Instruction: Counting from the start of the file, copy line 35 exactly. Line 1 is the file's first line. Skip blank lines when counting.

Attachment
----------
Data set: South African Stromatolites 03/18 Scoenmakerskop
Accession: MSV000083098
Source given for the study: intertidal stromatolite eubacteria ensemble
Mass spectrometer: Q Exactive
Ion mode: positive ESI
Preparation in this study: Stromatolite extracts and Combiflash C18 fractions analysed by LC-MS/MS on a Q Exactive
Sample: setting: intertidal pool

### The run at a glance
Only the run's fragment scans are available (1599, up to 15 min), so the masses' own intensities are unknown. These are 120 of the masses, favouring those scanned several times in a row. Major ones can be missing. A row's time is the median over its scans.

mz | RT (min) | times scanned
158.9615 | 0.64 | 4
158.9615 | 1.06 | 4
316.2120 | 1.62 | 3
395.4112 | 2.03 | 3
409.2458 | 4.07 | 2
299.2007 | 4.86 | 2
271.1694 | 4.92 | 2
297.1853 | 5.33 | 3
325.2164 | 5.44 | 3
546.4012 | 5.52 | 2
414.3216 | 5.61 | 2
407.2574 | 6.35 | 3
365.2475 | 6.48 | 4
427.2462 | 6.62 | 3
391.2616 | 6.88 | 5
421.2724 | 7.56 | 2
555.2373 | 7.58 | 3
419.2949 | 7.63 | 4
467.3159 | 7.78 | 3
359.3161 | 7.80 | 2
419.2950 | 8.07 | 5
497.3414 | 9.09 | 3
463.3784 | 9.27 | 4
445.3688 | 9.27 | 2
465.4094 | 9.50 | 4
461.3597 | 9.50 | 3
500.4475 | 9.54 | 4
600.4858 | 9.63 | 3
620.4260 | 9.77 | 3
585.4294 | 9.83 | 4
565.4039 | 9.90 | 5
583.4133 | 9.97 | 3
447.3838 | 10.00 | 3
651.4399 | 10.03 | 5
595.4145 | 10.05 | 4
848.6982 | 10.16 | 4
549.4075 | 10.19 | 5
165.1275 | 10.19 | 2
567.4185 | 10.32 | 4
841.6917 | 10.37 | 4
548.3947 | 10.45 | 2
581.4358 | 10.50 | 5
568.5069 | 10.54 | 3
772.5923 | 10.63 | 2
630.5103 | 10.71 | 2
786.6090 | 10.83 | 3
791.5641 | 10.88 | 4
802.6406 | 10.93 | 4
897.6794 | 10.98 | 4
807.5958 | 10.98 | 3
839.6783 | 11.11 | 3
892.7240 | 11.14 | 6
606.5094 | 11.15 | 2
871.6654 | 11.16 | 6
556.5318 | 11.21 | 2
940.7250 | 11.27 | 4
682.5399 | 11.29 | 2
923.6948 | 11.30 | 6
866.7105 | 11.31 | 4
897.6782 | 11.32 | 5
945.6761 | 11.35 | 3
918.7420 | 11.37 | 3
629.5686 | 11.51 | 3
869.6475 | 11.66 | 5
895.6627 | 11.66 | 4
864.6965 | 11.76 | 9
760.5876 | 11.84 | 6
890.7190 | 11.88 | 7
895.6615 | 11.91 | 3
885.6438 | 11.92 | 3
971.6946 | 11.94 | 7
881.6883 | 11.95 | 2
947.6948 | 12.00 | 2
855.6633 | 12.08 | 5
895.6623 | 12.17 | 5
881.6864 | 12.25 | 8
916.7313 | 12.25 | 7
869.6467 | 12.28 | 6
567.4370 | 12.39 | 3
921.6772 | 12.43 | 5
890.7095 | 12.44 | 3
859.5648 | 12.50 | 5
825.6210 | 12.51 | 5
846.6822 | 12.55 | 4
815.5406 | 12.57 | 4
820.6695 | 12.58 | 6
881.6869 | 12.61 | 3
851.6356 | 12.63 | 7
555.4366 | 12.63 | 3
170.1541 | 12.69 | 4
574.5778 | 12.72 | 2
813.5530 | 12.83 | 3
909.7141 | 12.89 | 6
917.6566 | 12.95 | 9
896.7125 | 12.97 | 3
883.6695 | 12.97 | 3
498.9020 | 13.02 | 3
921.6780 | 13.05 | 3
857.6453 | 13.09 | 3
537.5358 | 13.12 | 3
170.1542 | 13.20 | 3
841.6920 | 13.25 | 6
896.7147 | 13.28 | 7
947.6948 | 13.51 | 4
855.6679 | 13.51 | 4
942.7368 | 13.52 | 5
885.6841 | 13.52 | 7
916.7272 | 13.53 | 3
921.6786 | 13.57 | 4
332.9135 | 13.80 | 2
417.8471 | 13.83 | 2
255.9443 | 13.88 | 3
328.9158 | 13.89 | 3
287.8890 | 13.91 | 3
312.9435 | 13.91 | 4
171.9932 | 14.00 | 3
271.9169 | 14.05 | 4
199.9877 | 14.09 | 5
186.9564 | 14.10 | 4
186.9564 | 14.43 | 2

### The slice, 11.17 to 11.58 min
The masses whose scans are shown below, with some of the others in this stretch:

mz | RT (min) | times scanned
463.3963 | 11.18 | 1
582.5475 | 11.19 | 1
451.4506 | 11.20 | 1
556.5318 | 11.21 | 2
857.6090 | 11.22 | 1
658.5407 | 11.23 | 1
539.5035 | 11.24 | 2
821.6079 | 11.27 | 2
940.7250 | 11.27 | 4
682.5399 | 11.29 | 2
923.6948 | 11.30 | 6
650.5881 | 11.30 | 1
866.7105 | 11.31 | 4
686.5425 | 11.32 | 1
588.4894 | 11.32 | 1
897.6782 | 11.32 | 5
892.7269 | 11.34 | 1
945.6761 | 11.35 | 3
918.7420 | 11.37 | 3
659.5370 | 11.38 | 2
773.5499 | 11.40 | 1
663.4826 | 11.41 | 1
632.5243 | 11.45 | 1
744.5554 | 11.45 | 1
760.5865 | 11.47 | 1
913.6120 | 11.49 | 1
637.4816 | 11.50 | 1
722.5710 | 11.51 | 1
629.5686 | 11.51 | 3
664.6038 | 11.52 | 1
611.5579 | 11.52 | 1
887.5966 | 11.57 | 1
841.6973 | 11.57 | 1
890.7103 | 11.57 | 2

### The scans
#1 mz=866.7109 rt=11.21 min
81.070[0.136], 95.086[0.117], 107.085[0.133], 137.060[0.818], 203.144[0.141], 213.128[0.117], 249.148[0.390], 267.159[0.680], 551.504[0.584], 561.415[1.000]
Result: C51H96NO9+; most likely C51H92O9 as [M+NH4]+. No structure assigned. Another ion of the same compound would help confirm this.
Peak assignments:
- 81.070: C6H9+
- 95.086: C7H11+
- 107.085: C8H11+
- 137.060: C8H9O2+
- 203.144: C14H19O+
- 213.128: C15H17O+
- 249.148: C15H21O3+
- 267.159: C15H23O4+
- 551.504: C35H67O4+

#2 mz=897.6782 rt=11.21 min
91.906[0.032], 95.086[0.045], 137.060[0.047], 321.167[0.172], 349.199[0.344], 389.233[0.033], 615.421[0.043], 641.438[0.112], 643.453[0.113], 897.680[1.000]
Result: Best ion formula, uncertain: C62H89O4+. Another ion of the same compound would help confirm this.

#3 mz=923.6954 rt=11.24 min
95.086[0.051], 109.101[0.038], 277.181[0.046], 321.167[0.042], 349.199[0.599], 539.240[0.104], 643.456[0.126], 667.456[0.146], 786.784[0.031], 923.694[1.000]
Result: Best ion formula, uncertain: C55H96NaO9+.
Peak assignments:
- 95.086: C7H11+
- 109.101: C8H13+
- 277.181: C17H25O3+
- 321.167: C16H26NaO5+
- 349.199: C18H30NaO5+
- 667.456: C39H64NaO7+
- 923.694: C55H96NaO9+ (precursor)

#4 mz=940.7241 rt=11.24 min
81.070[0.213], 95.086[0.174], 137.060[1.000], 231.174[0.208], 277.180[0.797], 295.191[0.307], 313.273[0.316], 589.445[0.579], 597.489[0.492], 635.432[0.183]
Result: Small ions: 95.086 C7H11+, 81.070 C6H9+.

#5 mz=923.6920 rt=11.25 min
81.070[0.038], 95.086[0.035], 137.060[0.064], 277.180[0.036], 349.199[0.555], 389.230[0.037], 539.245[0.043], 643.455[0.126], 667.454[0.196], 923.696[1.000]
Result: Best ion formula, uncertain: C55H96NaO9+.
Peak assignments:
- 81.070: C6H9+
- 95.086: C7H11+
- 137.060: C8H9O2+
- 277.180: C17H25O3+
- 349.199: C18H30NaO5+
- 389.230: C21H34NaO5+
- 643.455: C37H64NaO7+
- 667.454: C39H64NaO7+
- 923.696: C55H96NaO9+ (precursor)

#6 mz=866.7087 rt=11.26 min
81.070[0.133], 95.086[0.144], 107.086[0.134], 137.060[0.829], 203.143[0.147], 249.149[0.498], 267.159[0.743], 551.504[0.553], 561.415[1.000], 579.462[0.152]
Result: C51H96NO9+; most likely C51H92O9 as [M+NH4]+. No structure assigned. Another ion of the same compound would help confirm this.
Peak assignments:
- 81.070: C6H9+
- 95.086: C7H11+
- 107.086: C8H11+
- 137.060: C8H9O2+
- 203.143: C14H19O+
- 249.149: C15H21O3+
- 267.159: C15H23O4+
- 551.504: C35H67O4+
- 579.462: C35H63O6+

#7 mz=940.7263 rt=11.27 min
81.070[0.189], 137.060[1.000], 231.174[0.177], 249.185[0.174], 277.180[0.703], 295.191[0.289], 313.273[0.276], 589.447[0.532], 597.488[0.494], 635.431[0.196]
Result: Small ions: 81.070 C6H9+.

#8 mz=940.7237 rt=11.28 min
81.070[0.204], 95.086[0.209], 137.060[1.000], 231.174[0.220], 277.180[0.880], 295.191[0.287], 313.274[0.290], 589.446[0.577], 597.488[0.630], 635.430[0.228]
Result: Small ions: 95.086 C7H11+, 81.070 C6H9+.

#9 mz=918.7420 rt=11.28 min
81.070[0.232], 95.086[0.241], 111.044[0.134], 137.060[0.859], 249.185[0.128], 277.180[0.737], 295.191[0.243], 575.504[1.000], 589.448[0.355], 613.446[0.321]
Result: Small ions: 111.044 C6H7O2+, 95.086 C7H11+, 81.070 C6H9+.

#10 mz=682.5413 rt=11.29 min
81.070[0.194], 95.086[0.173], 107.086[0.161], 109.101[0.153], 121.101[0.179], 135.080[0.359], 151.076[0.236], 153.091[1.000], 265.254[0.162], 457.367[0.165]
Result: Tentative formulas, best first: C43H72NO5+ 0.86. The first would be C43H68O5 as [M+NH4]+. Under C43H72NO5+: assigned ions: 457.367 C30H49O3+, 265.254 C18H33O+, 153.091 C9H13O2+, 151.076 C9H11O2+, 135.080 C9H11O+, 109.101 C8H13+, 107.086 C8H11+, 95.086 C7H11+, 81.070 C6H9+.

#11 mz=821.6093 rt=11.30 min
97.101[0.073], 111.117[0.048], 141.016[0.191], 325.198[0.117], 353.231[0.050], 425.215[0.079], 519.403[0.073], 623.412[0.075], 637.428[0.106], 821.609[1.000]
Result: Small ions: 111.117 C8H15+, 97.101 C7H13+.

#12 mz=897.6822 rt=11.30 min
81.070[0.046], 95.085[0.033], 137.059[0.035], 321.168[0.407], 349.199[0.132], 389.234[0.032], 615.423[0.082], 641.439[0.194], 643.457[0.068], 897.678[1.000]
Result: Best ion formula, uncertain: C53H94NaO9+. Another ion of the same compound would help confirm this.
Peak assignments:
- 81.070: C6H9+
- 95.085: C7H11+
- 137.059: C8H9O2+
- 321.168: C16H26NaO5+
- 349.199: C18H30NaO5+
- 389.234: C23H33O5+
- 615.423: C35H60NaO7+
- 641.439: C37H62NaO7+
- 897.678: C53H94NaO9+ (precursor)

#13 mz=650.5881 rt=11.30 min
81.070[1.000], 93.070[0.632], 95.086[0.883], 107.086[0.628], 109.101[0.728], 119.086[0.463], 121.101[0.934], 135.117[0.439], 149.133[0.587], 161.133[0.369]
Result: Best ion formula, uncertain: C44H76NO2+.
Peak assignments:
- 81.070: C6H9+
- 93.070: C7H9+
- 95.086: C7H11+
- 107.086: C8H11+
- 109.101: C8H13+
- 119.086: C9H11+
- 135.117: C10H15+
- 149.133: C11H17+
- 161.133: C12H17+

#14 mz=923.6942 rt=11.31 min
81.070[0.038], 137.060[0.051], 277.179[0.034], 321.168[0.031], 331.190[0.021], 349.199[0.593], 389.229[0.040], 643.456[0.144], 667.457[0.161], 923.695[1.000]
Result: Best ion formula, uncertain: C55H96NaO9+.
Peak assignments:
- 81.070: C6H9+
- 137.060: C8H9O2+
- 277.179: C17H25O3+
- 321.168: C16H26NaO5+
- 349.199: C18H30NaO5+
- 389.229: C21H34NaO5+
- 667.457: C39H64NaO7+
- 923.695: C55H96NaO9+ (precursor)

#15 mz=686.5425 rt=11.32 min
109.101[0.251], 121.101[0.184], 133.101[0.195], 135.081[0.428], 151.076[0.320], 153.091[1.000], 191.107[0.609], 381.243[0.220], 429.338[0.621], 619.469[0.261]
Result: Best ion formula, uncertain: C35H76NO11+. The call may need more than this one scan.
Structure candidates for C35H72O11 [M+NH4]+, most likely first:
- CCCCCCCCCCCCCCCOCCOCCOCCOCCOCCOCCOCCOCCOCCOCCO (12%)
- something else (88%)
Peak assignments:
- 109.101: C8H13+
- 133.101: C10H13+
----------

465.4094 | 9.50 | 4